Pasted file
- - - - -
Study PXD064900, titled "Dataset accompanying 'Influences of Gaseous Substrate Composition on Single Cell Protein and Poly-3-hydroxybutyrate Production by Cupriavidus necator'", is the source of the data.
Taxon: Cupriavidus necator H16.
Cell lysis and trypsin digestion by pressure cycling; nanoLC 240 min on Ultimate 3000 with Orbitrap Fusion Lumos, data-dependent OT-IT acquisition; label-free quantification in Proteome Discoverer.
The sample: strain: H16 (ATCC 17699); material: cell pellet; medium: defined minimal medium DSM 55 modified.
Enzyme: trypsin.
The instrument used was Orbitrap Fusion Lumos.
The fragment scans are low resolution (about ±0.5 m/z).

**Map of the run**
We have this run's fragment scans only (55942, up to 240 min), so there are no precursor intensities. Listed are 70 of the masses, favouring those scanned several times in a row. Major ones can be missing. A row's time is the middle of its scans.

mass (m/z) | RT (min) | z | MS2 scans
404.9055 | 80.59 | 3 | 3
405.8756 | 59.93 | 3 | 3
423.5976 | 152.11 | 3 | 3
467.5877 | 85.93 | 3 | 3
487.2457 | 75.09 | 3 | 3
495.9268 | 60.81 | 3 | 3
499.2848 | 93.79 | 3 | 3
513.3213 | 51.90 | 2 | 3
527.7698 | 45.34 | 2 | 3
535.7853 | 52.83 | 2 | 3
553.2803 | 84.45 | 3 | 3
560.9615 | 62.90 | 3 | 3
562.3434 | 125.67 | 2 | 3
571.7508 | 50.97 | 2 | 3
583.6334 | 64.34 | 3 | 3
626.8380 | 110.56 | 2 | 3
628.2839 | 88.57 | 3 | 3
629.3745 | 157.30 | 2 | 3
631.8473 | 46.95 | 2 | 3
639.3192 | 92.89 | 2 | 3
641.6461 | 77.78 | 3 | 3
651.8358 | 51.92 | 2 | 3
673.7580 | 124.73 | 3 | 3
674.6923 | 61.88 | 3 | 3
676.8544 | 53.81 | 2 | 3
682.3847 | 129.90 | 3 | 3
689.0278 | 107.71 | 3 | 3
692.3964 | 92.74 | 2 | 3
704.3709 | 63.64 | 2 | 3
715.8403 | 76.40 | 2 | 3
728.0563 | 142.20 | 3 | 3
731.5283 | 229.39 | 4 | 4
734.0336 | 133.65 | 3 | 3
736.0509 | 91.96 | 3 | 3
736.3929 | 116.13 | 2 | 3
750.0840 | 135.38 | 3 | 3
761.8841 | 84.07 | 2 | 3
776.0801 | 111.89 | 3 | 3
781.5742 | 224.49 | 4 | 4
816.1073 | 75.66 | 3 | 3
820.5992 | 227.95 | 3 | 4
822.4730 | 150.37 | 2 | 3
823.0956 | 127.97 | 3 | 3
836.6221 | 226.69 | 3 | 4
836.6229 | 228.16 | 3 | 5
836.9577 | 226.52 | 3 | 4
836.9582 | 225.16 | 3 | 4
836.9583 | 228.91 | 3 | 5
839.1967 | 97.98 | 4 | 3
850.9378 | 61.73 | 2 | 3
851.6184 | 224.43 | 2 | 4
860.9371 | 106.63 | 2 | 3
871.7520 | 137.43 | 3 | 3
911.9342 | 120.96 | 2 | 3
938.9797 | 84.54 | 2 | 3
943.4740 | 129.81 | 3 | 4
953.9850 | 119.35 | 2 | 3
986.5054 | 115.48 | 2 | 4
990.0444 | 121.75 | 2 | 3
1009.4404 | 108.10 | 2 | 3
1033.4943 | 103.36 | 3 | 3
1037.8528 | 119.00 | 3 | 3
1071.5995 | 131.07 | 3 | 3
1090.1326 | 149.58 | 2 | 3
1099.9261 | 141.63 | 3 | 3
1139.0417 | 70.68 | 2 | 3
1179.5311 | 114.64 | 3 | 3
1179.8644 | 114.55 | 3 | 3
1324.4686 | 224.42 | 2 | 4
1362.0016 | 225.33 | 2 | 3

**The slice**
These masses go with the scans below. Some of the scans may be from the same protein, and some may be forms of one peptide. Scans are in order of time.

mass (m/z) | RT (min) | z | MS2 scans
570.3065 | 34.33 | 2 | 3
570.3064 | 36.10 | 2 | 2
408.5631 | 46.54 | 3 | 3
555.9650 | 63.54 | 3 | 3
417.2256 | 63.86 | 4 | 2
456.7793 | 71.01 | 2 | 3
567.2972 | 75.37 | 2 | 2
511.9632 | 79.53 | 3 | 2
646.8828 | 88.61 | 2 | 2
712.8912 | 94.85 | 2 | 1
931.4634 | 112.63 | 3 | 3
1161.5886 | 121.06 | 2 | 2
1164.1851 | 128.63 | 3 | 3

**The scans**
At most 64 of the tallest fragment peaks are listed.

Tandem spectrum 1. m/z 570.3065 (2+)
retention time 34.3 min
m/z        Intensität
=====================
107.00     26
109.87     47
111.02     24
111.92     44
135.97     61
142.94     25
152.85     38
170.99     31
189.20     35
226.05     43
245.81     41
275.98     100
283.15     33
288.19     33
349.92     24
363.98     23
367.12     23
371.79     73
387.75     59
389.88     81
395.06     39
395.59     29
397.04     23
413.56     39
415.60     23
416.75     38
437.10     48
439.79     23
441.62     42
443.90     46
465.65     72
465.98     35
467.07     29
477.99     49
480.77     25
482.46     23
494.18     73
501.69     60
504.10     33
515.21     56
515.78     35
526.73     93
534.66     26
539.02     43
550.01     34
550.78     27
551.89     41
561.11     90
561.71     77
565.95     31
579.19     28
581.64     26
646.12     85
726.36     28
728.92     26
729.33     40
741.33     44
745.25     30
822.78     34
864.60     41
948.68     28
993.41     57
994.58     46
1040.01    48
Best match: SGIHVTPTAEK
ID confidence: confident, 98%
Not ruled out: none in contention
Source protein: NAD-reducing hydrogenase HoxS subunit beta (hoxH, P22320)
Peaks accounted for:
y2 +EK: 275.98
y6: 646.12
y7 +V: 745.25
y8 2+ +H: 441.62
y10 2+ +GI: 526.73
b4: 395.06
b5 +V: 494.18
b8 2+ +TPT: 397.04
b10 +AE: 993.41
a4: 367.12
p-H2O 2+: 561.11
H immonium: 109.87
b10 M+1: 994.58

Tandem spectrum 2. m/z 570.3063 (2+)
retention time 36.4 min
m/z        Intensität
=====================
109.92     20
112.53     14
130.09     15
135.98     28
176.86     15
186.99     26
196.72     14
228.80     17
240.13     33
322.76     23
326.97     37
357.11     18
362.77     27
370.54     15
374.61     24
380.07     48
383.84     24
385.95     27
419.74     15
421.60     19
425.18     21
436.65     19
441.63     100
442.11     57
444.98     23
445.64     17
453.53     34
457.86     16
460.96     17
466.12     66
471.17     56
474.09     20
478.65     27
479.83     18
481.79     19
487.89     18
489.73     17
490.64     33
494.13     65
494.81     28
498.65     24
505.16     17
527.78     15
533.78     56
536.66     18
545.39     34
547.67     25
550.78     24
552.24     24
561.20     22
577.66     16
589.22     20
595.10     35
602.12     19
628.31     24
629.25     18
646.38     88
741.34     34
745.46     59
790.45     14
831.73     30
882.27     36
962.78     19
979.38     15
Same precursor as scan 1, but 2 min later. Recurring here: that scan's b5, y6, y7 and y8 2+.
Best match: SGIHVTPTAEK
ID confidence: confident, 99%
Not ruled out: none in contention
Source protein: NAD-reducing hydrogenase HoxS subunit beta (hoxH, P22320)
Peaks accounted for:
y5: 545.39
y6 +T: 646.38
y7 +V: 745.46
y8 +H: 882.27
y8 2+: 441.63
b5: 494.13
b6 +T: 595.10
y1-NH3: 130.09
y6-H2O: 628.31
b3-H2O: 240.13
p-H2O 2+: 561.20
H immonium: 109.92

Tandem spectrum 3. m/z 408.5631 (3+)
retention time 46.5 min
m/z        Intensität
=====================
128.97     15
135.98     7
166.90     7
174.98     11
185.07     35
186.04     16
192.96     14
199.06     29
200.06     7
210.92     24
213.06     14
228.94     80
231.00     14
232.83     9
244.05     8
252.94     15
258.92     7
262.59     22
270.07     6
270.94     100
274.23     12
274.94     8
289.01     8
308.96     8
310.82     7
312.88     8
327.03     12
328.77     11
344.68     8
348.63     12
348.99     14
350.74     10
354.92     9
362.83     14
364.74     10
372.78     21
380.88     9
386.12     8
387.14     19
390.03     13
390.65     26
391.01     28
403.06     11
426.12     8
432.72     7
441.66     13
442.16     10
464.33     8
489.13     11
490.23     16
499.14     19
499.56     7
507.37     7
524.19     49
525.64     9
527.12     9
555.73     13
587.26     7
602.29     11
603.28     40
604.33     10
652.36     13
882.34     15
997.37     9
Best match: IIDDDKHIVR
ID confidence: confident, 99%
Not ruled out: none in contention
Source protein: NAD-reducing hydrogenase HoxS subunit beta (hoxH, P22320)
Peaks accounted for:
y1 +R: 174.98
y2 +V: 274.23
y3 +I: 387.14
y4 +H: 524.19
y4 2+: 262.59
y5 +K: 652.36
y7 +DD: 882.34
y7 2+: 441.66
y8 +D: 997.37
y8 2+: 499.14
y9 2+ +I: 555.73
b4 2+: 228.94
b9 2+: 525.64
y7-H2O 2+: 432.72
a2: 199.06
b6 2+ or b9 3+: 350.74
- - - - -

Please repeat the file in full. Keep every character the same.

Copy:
Study PXD064900, titled "Dataset accompanying 'Influences of Gaseous Substrate Composition on Single Cell Protein and Poly-3-hydroxybutyrate Production by Cupriavidus necator'", is the source of the data.
Taxon: Cupriavidus necator H16.
Cell lysis and trypsin digestion by pressure cycling; nanoLC 240 min on Ultimate 3000 with Orbitrap Fusion Lumos, data-dependent OT-IT acquisition; label-free quantification in Proteome Discoverer.
The sample: strain: H16 (ATCC 17699); material: cell pellet; medium: defined minimal medium DSM 55 modified.
Enzyme: trypsin.
The instrument used was Orbitrap Fusion Lumos.
The fragment scans are low resolution (about ±0.5 m/z).

**Map of the run**
We have this run's fragment scans only (55942, up to 240 min), so there are no precursor intensities. Listed are 70 of the masses, favouring those scanned several times in a row. Major ones can be missing. A row's time is the middle of its scans.

mass (m/z) | RT (min) | z | MS2 scans
404.9055 | 80.59 | 3 | 3
405.8756 | 59.93 | 3 | 3
423.5976 | 152.11 | 3 | 3
467.5877 | 85.93 | 3 | 3
487.2457 | 75.09 | 3 | 3
495.9268 | 60.81 | 3 | 3
499.2848 | 93.79 | 3 | 3
513.3213 | 51.90 | 2 | 3
527.7698 | 45.34 | 2 | 3
535.7853 | 52.83 | 2 | 3
553.2803 | 84.45 | 3 | 3
560.9615 | 62.90 | 3 | 3
562.3434 | 125.67 | 2 | 3
571.7508 | 50.97 | 2 | 3
583.6334 | 64.34 | 3 | 3
626.8380 | 110.56 | 2 | 3
628.2839 | 88.57 | 3 | 3
629.3745 | 157.30 | 2 | 3
631.8473 | 46.95 | 2 | 3
639.3192 | 92.89 | 2 | 3
641.6461 | 77.78 | 3 | 3
651.8358 | 51.92 | 2 | 3
673.7580 | 124.73 | 3 | 3
674.6923 | 61.88 | 3 | 3
676.8544 | 53.81 | 2 | 3
682.3847 | 129.90 | 3 | 3
689.0278 | 107.71 | 3 | 3
692.3964 | 92.74 | 2 | 3
704.3709 | 63.64 | 2 | 3
715.8403 | 76.40 | 2 | 3
728.0563 | 142.20 | 3 | 3
731.5283 | 229.39 | 4 | 4
734.0336 | 133.65 | 3 | 3
736.0509 | 91.96 | 3 | 3
736.3929 | 116.13 | 2 | 3
750.0840 | 135.38 | 3 | 3
761.8841 | 84.07 | 2 | 3
776.0801 | 111.89 | 3 | 3
781.5742 | 224.49 | 4 | 4
816.1073 | 75.66 | 3 | 3
820.5992 | 227.95 | 3 | 4
822.4730 | 150.37 | 2 | 3
823.0956 | 127.97 | 3 | 3
836.6221 | 226.69 | 3 | 4
836.6229 | 228.16 | 3 | 5
836.9577 | 226.52 | 3 | 4
836.9582 | 225.16 | 3 | 4
836.9583 | 228.91 | 3 | 5
839.1967 | 97.98 | 4 | 3
850.9378 | 61.73 | 2 | 3
851.6184 | 224.43 | 2 | 4
860.9371 | 106.63 | 2 | 3
871.7520 | 137.43 | 3 | 3
911.9342 | 120.96 | 2 | 3
938.9797 | 84.54 | 2 | 3
943.4740 | 129.81 | 3 | 4
953.9850 | 119.35 | 2 | 3
986.5054 | 115.48 | 2 | 4
990.0444 | 121.75 | 2 | 3
1009.4404 | 108.10 | 2 | 3
1033.4943 | 103.36 | 3 | 3
1037.8528 | 119.00 | 3 | 3
1071.5995 | 131.07 | 3 | 3
1090.1326 | 149.58 | 2 | 3
1099.9261 | 141.63 | 3 | 3
1139.0417 | 70.68 | 2 | 3
1179.5311 | 114.64 | 3 | 3
1179.8644 | 114.55 | 3 | 3
1324.4686 | 224.42 | 2 | 4
1362.0016 | 225.33 | 2 | 3

**The slice**
These masses go with the scans below. Some of the scans may be from the same protein, and some may be forms of one peptide. Scans are in order of time.

mass (m/z) | RT (min) | z | MS2 scans
570.3065 | 34.33 | 2 | 3
570.3064 | 36.10 | 2 | 2
408.5631 | 46.54 | 3 | 3
555.9650 | 63.54 | 3 | 3
417.2256 | 63.86 | 4 | 2
456.7793 | 71.01 | 2 | 3
567.2972 | 75.37 | 2 | 2
511.9632 | 79.53 | 3 | 2
646.8828 | 88.61 | 2 | 2
712.8912 | 94.85 | 2 | 1
931.4634 | 112.63 | 3 | 3
1161.5886 | 121.06 | 2 | 2
1164.1851 | 128.63 | 3 | 3

**The scans**
At most 64 of the tallest fragment peaks are listed.

Tandem spectrum 1. m/z 570.3065 (2+)
retention time 34.3 min
m/z        Intensität
=====================
107.00     26
109.87     47
111.02     24
111.92     44
135.97     61
142.94     25
152.85     38
170.99     31
189.20     35
226.05     43
245.81     41
275.98     100
283.15     33
288.19     33
349.92     24
363.98     23
367.12     23
371.79     73
387.75     59
389.88     81
395.06     39
395.59     29
397.04     23
413.56     39
415.60     23
416.75     38
437.10     48
439.79     23
441.62     42
443.90     46
465.65     72
465.98     35
467.07     29
477.99     49
480.77     25
482.46     23
494.18     73
501.69     60
504.10     33
515.21     56
515.78     35
526.73     93
534.66     26
539.02     43
550.01     34
550.78     27
551.89     41
561.11     90
561.71     77
565.95     31
579.19     28
581.64     26
646.12     85
726.36     28
728.92     26
729.33     40
741.33     44
745.25     30
822.78     34
864.60     41
948.68     28
993.41     57
994.58     46
1040.01    48
Best match: SGIHVTPTAEK
ID confidence: confident, 98%
Not ruled out: none in contention
Source protein: NAD-reducing hydrogenase HoxS subunit beta (hoxH, P22320)
Peaks accounted for:
y2 +EK: 275.98
y6: 646.12
y7 +V: 745.25
y8 2+ +H: 441.62
y10 2+ +GI: 526.73
b4: 395.06
b5 +V: 494.18
b8 2+ +TPT: 397.04
b10 +AE: 993.41
a4: 367.12
p-H2O 2+: 561.11
H immonium: 109.87
b10 M+1: 994.58

Tandem spectrum 2. m/z 570.3063 (2+)
retention time 36.4 min
m/z        Intensität
=====================
109.92     20
112.53     14
130.09     15
135.98     28
176.86     15
186.99     26
196.72     14
228.80     17
240.13     33
322.76     23
326.97     37
357.11     18
362.77     27
370.54     15
374.61     24
380.07     48
383.84     24
385.95     27
419.74     15
421.60     19
425.18     21
436.65     19
441.63     100
442.11     57
444.98     23
445.64     17
453.53     34
457.86     16
460.96     17
466.12     66
471.17     56
474.09     20
478.65     27
479.83     18
481.79     19
487.89     18
489.73     17
490.64     33
494.13     65
494.81     28
498.65     24
505.16     17
527.78     15
533.78     56
536.66     18
545.39     34
547.67     25
550.78     24
552.24     24
561.20     22
577.66     16
589.22     20
595.10     35
602.12     19
628.31     24
629.25     18
646.38     88
741.34     34
745.46     59
790.45     14
831.73     30
882.27     36
962.78     19
979.38     15
Same precursor as scan 1, but 2 min later. Recurring here: that scan's b5, y6, y7 and y8 2+.
Best match: SGIHVTPTAEK
ID confidence: confident, 99%
Not ruled out: none in contention
Source protein: NAD-reducing hydrogenase HoxS subunit beta (hoxH, P22320)
Peaks accounted for:
y5: 545.39
y6 +T: 646.38
y7 +V: 745.46
y8 +H: 882.27
y8 2+: 441.63
b5: 494.13
b6 +T: 595.10
y1-NH3: 130.09
y6-H2O: 628.31
b3-H2O: 240.13
p-H2O 2+: 561.20
H immonium: 109.92

Tandem spectrum 3. m/z 408.5631 (3+)
retention time 46.5 min
m/z        Intensität
=====================
128.97     15
135.98     7
166.90     7
174.98     11
185.07     35
186.04     16
192.96     14
199.06     29
200.06     7
210.92     24
213.06     14
228.94     80
231.00     14
232.83     9
244.05     8
252.94     15
258.92     7
262.59     22
270.07     6
270.94     100
274.23     12
274.94     8
289.01     8
308.96     8
310.82     7
312.88     8
327.03     12
328.77     11
344.68     8
348.63     12
348.99     14
350.74     10
354.92     9
362.83     14
364.74     10
372.78     21
380.88     9
386.12     8
387.14     19
390.03     13
390.65     26
391.01     28
403.06     11
426.12     8
432.72     7
441.66     13
442.16     10
464.33     8
489.13     11
490.23     16
499.14     19
499.56     7
507.37     7
524.19     49
525.64     9
527.12     9
555.73     13
587.26     7
602.29     11
603.28     40
604.33     10
652.36     13
882.34     15
997.37     9
Best match: IIDDDKHIVR
ID confidence: confident, 99%
Not ruled out: none in contention
Source protein: NAD-reducing hydrogenase HoxS subunit beta (hoxH, P22320)
Peaks accounted for:
y1 +R: 174.98
y2 +V: 274.23
y3 +I: 387.14
y4 +H: 524.19
y4 2+: 262.59
y5 +K: 652.36
y7 +DD: 882.34
y7 2+: 441.66
y8 +D: 997.37
y8 2+: 499.14
y9 2+ +I: 555.73
b4 2+: 228.94
b9 2+: 525.64
y7-H2O 2+: 432.72
a2: 199.06
b6 2+ or b9 3+: 350.74